Portrait Professional 10 Software Review: Retouching Made Easy

Like most professional portrait photographers, I use Photoshop every day. Yet, because Adobe Photoshop is such a powerful program with so many tools available, it also comes with a significant learning curve. And when it comes to facial retouching, there are several tasks involved that do not always make Photoshop the best choice for everyone, especially those who want to do the job and move on.


Here’s the initial screen you’ll see when you open an image. To get started, simply select male/female/child. Model: Chantel Marquis.
© Steve Bedell

One option is to check out Portrait Professional 10 (PP10) software from Anthropics Technology. The basic learning curve is about five minutes. Load a photo in, map out a few key areas, and hit the space bar. Done! If you need more you’ve got it, but for many images that will do. But don’t be fooled by its simplicity, there’s plenty going on under the hood.

You guide the software to the shape of the face by selecting the eyes, nose, and mouth using the cursor. After you’ve mapped out the face as shown, hit the space bar and the software does the retouching automatically.
© Steve Bedell

I have reviewed both Versions 8 and 9 (go to www.shutterbug.com and type Portrait Professional in the Search box) and have been impressed with each new version. For the record, I’m using the Studio Edition. It differs from the Standard Edition in that the Standard Edition does not read Raw files, is not able to be used as a Photoshop plug-in, and a few other exceptions. It’s $20 more for the Studio Edition so if you’re a pro it’s a no-brainer. There is also a 64-bit version, Studio 64, optimized for 64-bit Windows machines.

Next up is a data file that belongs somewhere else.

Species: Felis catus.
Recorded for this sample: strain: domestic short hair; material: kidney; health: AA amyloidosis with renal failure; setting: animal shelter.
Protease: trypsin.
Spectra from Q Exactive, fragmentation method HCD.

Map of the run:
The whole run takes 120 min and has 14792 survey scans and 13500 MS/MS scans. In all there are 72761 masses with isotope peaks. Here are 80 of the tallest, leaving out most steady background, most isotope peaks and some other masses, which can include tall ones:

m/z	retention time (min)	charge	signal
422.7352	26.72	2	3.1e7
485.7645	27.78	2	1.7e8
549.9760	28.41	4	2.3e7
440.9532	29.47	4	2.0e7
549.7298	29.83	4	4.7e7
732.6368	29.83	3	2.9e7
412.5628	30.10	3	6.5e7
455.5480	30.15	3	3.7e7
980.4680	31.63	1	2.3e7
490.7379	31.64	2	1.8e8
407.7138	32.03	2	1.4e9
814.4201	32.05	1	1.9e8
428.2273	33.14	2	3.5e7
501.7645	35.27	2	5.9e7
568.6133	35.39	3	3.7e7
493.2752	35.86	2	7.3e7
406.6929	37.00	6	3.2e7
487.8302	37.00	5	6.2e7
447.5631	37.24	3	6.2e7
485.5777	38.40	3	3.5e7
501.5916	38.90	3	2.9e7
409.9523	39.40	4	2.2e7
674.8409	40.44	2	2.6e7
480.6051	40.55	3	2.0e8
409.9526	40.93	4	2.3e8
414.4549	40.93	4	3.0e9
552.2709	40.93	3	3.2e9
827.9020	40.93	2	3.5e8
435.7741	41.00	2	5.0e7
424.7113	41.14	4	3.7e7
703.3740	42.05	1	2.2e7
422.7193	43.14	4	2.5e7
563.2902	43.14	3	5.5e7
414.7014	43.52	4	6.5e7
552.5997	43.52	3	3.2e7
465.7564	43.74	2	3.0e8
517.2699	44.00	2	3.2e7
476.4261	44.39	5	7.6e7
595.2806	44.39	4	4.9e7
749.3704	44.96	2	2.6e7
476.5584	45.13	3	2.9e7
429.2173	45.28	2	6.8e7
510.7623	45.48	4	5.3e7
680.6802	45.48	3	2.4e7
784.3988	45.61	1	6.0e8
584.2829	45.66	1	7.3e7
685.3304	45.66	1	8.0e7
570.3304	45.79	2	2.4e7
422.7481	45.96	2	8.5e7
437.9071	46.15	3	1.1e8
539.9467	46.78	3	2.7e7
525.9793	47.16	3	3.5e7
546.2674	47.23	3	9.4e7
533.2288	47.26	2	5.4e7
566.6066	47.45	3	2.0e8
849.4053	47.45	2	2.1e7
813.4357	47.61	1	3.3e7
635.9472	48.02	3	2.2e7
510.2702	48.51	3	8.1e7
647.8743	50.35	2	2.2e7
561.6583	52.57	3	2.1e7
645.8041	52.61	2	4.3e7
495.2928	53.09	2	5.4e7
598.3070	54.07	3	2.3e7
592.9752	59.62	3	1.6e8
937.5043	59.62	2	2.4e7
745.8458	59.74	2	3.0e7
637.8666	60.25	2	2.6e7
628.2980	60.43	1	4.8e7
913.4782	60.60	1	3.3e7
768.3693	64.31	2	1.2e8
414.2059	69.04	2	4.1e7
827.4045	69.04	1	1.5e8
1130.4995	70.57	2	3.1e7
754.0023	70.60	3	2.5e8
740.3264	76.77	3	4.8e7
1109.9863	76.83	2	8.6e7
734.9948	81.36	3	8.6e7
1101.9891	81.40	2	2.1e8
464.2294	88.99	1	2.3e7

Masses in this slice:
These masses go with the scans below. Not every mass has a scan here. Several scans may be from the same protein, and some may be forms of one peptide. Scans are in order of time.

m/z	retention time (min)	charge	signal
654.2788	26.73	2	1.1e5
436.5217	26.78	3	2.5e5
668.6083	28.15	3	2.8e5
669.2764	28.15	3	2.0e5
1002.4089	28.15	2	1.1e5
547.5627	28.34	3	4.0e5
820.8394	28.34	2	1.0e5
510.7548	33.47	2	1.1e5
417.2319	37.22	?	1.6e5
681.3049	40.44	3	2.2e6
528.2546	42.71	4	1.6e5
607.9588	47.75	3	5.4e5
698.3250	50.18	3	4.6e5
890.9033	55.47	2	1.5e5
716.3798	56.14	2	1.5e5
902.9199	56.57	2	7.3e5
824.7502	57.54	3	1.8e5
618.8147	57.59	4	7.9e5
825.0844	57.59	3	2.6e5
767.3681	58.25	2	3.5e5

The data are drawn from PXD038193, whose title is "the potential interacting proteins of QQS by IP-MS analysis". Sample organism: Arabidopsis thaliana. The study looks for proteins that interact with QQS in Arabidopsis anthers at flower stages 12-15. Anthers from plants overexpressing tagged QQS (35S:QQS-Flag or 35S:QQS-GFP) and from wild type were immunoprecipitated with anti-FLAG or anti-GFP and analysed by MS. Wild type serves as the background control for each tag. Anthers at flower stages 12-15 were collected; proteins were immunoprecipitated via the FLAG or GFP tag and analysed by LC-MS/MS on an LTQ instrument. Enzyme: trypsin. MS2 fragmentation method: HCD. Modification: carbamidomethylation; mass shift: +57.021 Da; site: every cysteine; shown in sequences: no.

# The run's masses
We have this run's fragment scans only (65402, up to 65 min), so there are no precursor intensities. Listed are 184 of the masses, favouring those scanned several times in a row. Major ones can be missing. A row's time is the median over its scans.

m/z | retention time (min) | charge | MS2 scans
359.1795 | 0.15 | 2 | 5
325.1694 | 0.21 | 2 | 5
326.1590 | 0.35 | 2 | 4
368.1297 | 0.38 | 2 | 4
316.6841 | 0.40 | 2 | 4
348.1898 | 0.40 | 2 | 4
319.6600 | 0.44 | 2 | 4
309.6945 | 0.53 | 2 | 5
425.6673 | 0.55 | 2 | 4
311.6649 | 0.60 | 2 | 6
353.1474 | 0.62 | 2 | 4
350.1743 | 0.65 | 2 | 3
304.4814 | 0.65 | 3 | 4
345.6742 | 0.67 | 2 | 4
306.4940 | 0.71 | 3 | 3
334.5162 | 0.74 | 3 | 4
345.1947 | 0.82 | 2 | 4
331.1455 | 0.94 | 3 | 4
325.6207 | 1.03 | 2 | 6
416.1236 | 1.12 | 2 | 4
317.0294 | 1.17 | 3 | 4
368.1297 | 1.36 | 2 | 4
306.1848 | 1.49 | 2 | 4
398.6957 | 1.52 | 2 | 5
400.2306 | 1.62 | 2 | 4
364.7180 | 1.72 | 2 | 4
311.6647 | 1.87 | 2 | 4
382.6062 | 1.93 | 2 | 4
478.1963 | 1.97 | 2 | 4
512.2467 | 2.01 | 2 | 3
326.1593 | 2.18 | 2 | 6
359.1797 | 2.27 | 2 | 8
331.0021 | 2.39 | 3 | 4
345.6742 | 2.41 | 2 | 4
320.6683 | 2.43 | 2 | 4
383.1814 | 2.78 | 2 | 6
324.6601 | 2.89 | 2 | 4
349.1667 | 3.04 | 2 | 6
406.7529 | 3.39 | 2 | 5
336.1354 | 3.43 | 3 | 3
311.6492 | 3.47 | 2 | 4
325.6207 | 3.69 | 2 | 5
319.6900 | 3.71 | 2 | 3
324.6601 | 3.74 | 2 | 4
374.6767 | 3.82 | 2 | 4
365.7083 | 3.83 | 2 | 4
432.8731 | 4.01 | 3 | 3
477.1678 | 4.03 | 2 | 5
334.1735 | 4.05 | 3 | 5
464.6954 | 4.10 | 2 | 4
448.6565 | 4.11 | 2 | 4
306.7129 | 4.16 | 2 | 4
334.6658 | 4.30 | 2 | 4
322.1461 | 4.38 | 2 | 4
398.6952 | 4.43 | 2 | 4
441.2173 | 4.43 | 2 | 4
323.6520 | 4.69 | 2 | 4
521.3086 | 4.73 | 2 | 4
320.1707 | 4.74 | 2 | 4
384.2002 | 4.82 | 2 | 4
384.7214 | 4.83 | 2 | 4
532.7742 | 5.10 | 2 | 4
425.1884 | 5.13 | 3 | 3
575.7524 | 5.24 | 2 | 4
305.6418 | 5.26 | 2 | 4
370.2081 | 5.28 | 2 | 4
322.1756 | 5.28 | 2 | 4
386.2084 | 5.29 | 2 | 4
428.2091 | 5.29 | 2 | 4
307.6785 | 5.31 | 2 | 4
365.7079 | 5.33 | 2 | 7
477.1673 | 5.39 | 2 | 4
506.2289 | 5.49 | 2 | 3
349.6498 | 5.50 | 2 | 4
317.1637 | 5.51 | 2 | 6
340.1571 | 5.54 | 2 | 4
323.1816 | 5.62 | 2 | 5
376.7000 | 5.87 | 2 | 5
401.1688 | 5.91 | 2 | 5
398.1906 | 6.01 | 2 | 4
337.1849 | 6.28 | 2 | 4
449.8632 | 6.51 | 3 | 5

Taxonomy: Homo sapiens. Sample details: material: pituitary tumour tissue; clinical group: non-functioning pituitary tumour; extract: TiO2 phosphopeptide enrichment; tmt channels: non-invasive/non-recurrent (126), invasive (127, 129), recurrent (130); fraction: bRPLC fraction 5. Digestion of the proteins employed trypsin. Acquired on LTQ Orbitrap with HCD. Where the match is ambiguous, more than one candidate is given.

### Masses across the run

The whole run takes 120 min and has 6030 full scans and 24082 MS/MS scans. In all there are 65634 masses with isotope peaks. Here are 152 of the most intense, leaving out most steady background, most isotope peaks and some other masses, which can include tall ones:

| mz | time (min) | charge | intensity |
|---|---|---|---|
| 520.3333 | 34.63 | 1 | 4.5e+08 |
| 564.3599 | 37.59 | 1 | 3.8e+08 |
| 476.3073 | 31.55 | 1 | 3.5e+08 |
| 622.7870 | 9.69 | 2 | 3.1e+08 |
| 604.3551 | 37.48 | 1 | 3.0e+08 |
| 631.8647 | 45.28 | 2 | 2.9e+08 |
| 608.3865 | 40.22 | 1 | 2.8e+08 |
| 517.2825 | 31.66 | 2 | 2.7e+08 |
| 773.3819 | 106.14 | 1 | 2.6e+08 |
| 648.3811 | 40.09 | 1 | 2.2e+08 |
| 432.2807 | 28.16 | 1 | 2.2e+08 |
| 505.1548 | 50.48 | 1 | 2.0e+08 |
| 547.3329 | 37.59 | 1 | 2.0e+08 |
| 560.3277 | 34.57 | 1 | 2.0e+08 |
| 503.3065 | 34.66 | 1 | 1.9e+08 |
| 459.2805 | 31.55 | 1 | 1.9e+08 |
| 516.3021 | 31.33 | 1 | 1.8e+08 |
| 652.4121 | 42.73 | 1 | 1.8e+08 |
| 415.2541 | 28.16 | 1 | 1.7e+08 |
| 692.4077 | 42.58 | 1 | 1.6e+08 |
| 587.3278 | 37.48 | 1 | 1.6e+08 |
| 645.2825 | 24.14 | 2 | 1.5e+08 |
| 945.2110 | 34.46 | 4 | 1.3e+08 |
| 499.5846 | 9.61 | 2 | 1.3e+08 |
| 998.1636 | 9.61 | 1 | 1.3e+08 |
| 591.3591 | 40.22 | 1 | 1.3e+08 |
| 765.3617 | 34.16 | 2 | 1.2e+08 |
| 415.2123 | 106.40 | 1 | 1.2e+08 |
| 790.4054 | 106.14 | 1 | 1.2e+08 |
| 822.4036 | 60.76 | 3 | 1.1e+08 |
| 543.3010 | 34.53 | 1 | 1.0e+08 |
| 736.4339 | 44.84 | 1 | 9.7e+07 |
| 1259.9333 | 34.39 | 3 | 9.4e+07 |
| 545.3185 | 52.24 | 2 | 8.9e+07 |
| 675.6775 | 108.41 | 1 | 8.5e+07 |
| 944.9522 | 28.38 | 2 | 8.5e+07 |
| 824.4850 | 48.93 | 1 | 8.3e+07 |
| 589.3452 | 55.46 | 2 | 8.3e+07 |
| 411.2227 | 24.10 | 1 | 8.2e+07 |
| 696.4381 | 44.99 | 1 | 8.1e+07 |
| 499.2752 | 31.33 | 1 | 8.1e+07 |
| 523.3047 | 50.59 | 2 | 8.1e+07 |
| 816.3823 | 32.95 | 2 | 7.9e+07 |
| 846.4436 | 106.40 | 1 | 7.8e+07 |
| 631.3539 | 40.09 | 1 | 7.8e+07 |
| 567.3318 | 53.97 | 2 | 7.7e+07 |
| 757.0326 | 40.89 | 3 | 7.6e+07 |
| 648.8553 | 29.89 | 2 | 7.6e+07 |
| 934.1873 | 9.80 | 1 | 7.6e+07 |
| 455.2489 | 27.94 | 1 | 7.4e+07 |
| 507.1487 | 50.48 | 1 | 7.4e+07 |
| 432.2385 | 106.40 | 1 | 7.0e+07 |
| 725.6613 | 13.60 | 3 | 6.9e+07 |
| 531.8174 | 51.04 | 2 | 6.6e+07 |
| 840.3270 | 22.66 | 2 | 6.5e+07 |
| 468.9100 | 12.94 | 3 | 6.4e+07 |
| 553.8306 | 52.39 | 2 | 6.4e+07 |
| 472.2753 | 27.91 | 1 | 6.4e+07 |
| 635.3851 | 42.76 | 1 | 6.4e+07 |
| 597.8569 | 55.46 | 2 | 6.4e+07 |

Using the default settings, the program easily handles the face when it is faced more directly toward the camera. I used the Touch Up Brush on Emma to remove a spot over her eye and a small blemish by her lips. You have to be very careful with the pupil and adjust so the guides are smaller than the pupil itself or you’ll see a circular line around it.
© Steve Bedell

Since I’ve been using the program for a while, I naturally wanted to see what’s new with Version 10. According to the website, there is new ClearSkin2 ultra natural skin regeneration technology, a child mode, improved facial shaping controls, and better presets. To test the ClearSkin2 technology, I retouched a blemish with both PP10 and Photoshop using the Spot Healing Brush. Both did an excellent job: the Spot Healing Brush in Photoshop seemed to make the blemish disappear, while PP10 kept some of the redness—maybe it considers that more “lifelike.”

So who would benefit from this product, the pro or the amateur? Easy—both. The amateur gets a stand-alone program that gets the job done quickly with only a few minutes required to learn the basics. The pro gets a sophisticated program that can be used on its own or as a Photoshop plug-in, both ways cutting retouching time down significantly and perhaps removing the need to resort to using Photoshop for the initial tasks.